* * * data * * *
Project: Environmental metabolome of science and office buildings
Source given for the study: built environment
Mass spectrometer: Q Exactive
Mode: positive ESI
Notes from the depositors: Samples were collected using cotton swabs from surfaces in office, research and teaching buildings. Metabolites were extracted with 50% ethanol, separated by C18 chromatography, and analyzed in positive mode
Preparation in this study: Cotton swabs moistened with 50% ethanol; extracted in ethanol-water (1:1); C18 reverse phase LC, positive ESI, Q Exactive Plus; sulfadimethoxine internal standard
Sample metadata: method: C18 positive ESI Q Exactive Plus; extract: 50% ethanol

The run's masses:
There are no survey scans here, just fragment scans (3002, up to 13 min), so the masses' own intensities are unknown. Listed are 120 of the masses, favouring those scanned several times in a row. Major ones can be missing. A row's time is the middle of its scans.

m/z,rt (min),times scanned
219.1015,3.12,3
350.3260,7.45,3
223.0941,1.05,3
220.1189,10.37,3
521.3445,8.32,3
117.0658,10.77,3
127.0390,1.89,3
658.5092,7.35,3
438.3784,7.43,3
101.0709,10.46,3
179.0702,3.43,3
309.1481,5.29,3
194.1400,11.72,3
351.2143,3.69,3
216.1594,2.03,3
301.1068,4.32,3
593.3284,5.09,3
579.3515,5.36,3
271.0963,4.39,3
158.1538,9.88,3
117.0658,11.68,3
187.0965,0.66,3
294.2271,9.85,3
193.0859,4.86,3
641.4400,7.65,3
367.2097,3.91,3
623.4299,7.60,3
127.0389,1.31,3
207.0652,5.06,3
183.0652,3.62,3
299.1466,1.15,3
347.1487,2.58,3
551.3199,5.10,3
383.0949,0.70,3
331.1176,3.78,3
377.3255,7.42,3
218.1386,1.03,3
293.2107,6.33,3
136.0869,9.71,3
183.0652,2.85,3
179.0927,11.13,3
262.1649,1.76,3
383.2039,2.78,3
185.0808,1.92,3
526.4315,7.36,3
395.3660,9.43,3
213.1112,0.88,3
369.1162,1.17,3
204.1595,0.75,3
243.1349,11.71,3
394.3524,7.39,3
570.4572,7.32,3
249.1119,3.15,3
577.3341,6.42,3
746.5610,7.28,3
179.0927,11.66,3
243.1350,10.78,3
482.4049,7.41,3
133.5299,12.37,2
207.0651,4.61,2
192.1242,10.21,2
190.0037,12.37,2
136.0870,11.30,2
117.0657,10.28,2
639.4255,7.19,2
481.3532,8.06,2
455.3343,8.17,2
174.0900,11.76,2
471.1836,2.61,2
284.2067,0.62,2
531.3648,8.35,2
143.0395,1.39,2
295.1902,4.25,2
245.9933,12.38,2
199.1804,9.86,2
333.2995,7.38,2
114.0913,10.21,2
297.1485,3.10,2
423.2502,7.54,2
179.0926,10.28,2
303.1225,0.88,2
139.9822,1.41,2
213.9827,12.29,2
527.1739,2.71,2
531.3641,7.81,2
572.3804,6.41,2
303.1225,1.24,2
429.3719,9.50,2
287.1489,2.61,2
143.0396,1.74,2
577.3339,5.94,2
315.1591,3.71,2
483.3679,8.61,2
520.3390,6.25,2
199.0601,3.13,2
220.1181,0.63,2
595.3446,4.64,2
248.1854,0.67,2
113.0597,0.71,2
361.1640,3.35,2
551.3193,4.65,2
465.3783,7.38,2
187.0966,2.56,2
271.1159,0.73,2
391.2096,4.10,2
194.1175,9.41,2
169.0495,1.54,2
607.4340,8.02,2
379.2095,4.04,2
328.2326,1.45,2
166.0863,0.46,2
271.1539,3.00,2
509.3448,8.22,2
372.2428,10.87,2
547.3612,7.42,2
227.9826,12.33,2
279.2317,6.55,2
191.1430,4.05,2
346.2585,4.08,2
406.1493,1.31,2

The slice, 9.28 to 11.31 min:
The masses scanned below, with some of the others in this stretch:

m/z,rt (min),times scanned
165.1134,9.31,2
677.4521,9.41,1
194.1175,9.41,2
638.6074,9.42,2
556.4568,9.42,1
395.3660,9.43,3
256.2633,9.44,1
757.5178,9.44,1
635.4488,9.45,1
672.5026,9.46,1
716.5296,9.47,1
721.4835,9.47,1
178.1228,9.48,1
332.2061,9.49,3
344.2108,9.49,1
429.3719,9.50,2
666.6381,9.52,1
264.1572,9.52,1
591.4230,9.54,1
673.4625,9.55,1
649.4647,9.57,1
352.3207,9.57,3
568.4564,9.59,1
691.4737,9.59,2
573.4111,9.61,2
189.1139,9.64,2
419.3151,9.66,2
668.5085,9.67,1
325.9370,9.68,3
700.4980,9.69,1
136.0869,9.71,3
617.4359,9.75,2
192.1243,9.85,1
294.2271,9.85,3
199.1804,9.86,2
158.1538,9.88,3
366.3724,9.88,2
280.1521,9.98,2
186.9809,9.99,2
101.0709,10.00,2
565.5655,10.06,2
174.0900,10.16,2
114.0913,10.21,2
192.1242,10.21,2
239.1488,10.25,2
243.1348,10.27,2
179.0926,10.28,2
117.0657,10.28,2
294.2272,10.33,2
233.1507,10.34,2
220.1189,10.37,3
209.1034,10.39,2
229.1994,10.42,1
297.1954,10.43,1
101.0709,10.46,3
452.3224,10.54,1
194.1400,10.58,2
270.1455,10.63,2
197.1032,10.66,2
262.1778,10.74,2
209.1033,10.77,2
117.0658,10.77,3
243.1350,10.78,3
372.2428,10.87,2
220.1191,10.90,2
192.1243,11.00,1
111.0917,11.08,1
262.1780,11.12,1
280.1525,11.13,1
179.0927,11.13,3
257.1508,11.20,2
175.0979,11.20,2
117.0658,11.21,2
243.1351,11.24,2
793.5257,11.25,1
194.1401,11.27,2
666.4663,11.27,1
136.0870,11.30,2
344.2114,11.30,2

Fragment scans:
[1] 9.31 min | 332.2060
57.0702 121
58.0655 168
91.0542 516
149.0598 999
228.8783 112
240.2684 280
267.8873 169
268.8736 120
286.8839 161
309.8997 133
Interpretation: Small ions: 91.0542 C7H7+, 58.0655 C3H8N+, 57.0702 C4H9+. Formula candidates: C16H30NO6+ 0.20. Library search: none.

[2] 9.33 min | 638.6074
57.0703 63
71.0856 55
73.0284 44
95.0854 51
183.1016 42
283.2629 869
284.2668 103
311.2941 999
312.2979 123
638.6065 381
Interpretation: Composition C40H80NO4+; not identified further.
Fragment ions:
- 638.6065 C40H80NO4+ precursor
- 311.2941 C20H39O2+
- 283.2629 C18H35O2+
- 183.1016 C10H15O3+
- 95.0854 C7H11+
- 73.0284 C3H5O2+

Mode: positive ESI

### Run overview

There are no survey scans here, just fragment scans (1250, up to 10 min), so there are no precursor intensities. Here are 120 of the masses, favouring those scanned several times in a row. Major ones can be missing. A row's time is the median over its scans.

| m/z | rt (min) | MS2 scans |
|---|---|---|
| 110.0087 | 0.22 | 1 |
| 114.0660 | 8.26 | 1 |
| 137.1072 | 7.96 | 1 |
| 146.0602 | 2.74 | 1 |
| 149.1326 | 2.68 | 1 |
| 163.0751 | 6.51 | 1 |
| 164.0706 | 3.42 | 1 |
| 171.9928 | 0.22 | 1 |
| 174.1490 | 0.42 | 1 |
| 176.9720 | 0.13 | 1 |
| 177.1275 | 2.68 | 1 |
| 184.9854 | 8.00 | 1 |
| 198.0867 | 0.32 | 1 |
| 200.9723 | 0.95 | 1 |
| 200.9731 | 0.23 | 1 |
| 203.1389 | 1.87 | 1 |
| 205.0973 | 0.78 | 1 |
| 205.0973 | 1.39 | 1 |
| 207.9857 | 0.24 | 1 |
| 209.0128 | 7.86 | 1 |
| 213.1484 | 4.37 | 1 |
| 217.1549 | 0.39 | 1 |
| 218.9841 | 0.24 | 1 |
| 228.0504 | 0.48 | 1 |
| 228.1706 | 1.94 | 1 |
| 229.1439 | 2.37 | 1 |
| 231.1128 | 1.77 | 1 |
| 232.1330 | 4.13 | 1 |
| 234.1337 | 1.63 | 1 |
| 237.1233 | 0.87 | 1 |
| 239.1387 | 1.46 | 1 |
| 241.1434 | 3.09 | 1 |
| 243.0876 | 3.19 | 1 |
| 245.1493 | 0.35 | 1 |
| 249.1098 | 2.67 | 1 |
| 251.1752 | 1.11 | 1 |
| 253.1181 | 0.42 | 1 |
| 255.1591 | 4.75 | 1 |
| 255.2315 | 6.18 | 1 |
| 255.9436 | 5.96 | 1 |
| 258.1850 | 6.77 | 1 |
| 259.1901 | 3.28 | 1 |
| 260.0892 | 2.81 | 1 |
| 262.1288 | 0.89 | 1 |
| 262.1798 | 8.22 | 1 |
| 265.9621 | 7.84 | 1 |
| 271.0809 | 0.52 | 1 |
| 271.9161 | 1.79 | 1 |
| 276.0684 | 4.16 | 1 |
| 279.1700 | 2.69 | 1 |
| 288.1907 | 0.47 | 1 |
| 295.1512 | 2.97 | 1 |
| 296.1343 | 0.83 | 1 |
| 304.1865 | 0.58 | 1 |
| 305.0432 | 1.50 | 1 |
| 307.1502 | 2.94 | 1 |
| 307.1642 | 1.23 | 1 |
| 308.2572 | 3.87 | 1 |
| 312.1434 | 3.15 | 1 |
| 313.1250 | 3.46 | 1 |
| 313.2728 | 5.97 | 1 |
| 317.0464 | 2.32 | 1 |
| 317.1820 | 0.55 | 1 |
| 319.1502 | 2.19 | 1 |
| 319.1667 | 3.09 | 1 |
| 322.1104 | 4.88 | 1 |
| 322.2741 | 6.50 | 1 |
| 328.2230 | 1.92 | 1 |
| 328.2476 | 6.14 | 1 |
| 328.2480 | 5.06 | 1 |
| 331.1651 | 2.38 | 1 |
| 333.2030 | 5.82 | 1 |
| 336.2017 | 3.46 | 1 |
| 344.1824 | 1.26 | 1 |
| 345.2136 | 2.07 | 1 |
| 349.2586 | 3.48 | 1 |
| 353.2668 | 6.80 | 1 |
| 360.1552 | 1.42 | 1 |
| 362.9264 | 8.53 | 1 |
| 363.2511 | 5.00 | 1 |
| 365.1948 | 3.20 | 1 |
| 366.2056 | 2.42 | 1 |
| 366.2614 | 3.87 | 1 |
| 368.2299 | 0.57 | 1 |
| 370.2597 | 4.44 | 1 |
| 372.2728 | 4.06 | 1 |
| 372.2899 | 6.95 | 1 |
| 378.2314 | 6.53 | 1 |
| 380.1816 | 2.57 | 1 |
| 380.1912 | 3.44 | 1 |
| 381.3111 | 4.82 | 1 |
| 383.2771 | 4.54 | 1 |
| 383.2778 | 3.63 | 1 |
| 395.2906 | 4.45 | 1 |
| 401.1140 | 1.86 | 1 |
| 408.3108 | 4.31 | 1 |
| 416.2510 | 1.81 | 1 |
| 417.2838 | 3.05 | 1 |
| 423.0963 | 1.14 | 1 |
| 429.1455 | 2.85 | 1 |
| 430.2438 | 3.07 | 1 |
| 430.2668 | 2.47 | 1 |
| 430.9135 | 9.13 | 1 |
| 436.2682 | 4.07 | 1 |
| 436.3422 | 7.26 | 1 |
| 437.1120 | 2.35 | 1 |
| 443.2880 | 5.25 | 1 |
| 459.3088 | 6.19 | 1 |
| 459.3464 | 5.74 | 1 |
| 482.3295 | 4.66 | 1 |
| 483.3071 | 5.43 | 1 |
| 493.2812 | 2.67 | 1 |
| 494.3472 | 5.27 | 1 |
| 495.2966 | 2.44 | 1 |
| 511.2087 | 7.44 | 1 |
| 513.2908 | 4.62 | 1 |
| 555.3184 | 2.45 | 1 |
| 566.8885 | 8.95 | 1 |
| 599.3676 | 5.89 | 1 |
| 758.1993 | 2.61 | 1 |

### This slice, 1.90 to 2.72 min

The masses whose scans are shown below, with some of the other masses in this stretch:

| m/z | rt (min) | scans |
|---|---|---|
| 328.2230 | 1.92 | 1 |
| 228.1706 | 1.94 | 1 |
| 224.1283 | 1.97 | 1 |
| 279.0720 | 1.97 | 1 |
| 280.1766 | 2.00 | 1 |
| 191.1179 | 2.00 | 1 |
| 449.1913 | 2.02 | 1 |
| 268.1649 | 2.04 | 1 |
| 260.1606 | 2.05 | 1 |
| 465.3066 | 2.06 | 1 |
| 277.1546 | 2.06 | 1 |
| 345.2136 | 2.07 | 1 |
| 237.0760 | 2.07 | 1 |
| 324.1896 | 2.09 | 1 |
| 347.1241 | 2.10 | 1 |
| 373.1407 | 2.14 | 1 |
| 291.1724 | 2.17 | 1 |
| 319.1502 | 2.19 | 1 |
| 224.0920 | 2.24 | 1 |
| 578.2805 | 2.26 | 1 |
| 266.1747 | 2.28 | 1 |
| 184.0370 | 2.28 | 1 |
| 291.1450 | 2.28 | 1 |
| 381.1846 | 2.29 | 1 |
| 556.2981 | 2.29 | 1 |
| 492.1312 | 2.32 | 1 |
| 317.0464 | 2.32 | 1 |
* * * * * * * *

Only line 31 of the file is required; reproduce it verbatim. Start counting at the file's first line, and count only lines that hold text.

117.0658,11.68,3